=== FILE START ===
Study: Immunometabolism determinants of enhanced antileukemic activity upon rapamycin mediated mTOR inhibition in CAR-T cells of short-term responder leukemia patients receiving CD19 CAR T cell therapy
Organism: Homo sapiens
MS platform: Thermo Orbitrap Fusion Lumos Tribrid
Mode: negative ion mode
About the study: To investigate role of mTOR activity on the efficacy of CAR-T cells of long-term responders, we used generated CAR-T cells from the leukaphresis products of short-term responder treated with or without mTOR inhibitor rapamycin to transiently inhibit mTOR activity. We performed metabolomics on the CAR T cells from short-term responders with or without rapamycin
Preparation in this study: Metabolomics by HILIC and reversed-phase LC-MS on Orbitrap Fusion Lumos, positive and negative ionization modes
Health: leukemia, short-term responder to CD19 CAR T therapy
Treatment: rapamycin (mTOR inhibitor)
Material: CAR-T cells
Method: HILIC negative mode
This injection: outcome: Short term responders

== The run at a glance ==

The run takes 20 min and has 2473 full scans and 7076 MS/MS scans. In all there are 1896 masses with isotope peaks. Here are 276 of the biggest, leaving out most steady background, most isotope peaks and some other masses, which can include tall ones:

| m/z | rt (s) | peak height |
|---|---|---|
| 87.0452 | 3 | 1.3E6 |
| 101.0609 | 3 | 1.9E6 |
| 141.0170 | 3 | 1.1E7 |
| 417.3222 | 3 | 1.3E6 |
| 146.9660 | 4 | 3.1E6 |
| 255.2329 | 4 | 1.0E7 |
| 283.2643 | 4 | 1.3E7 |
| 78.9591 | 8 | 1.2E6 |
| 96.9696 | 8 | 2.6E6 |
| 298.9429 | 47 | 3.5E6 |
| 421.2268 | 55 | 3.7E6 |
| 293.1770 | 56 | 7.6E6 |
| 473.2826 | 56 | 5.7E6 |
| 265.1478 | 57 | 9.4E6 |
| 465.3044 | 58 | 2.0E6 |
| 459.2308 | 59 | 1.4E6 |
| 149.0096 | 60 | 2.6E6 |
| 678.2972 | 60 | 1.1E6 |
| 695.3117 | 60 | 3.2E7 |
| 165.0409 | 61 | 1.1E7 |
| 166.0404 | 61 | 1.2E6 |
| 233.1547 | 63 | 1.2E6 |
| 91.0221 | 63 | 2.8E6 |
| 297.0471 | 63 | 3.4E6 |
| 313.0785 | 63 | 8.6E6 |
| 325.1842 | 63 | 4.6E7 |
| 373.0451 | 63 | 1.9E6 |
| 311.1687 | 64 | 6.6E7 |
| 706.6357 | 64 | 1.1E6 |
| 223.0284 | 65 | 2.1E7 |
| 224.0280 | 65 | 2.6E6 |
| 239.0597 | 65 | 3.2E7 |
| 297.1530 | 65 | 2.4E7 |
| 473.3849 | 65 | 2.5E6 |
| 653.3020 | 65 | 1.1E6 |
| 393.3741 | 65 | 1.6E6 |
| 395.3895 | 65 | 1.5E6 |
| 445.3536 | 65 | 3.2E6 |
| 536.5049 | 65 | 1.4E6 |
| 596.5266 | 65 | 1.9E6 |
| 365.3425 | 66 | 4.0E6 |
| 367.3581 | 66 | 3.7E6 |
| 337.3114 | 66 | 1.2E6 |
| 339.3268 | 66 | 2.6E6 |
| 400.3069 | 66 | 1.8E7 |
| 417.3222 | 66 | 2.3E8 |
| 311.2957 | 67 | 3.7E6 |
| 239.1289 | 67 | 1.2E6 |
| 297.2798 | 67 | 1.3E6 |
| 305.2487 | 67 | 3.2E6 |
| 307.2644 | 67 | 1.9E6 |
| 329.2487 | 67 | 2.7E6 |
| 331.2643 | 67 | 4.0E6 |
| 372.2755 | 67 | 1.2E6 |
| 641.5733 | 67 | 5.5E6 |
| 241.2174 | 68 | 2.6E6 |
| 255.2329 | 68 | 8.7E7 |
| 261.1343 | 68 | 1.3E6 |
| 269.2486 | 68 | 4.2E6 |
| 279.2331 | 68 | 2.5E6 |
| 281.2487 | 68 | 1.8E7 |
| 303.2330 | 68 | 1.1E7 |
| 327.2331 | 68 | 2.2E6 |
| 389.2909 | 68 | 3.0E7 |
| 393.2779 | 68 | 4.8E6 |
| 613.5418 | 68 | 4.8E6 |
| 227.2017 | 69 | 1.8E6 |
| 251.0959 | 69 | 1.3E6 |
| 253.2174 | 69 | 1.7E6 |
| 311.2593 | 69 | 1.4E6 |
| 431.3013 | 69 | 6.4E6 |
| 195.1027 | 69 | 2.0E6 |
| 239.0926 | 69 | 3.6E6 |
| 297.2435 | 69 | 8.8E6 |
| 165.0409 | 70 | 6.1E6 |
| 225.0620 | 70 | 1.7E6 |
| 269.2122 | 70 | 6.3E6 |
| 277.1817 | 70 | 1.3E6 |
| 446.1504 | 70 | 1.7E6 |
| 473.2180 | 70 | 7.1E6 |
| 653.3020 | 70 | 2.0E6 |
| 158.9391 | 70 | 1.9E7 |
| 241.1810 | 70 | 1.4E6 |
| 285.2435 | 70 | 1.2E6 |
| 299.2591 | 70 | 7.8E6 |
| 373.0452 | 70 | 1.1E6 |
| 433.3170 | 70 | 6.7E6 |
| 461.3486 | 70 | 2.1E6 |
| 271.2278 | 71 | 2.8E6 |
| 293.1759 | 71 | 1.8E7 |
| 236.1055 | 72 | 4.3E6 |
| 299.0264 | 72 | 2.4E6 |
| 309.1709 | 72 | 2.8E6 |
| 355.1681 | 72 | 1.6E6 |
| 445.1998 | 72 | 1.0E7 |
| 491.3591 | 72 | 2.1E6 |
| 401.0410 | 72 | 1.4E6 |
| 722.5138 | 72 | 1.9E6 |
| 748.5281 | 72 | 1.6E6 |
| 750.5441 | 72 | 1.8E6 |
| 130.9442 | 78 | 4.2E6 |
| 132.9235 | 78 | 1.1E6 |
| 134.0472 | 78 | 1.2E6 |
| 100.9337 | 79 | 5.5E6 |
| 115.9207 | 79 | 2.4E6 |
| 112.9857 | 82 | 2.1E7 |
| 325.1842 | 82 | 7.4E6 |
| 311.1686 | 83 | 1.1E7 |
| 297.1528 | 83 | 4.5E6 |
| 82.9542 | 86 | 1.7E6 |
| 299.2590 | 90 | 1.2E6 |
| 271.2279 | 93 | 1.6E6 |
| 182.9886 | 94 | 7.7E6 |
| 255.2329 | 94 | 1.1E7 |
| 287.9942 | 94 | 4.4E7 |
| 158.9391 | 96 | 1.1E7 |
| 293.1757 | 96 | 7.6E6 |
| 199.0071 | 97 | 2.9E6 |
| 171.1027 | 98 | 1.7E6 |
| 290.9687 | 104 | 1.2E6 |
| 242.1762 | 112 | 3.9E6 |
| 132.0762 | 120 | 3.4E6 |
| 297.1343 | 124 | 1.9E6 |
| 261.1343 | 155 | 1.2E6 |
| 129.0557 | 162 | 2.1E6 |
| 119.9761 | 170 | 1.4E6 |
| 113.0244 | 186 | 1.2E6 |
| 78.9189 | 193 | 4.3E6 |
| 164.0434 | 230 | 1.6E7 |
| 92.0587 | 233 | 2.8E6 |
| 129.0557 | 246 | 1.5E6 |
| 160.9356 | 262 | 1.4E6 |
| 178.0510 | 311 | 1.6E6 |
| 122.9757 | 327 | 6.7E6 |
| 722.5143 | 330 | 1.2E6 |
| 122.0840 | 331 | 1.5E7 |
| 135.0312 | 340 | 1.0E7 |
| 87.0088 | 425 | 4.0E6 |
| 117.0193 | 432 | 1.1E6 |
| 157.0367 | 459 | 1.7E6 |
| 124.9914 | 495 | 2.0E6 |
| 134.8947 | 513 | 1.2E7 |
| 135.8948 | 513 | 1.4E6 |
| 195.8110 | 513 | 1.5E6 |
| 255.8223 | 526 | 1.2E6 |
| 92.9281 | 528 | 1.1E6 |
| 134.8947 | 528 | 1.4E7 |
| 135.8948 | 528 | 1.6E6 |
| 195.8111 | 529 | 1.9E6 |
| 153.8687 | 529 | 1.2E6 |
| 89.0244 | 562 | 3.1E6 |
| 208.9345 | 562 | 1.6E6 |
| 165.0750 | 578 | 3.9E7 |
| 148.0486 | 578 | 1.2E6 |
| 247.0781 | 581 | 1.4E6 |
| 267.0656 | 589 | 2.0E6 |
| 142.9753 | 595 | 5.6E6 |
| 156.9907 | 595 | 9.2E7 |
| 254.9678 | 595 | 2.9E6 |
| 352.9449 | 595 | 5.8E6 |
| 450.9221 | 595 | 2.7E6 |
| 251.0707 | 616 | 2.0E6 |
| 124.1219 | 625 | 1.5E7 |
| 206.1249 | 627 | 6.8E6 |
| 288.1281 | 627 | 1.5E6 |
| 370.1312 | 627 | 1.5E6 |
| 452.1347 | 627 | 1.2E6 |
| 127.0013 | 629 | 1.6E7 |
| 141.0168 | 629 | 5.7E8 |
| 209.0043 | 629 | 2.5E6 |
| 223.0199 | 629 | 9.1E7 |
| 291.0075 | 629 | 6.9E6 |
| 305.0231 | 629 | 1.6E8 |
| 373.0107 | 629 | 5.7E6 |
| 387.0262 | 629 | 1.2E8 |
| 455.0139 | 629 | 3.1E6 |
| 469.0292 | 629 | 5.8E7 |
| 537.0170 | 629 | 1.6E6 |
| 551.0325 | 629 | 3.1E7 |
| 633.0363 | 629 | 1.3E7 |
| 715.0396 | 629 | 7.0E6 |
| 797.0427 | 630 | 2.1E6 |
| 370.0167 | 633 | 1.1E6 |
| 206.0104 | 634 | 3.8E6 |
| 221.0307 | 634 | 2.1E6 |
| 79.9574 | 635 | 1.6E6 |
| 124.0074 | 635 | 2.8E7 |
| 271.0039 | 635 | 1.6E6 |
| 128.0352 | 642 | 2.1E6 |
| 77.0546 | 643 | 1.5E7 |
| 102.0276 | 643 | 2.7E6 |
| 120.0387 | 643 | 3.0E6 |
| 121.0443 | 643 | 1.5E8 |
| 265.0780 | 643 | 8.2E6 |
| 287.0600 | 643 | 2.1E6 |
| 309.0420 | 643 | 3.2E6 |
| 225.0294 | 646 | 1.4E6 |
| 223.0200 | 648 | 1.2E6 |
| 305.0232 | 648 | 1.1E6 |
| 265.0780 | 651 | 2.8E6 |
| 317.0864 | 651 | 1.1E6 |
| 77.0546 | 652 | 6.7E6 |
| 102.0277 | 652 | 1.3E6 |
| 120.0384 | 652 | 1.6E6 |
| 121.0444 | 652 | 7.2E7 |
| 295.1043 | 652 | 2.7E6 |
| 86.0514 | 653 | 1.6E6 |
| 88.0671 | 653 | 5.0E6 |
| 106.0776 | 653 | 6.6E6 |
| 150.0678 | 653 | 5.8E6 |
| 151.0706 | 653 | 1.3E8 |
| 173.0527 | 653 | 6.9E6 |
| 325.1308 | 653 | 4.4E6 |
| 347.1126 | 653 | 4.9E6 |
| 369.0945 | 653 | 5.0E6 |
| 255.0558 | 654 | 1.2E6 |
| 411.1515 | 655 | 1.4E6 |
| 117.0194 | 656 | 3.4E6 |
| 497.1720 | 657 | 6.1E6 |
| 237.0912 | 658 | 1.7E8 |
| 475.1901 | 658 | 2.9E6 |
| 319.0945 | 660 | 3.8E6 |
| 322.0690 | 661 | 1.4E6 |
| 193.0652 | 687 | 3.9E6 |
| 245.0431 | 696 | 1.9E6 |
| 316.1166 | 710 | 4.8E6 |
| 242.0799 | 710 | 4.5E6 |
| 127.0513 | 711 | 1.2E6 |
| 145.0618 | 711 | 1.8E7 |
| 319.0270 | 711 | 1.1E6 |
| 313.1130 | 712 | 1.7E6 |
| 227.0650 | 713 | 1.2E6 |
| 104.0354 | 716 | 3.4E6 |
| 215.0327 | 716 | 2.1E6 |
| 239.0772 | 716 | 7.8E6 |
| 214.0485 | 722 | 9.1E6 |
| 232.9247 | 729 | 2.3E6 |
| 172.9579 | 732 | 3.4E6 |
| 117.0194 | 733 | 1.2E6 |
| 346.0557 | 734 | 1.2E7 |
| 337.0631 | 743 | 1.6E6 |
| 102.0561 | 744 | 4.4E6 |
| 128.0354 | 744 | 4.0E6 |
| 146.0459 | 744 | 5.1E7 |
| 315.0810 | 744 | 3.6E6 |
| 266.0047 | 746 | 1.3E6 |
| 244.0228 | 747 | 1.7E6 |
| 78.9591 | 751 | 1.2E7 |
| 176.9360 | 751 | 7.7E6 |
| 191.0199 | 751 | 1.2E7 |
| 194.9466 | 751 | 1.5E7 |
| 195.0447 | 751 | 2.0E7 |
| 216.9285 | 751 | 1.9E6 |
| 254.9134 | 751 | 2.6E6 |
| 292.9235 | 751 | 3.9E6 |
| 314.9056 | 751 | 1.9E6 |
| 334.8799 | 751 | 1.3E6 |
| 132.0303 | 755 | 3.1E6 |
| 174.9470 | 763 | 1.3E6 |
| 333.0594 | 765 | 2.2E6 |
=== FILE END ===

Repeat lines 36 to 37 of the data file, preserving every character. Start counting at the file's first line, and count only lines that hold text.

| 166.0404 | 61 | 1.2E6 |
| 233.1547 | 63 | 1.2E6 |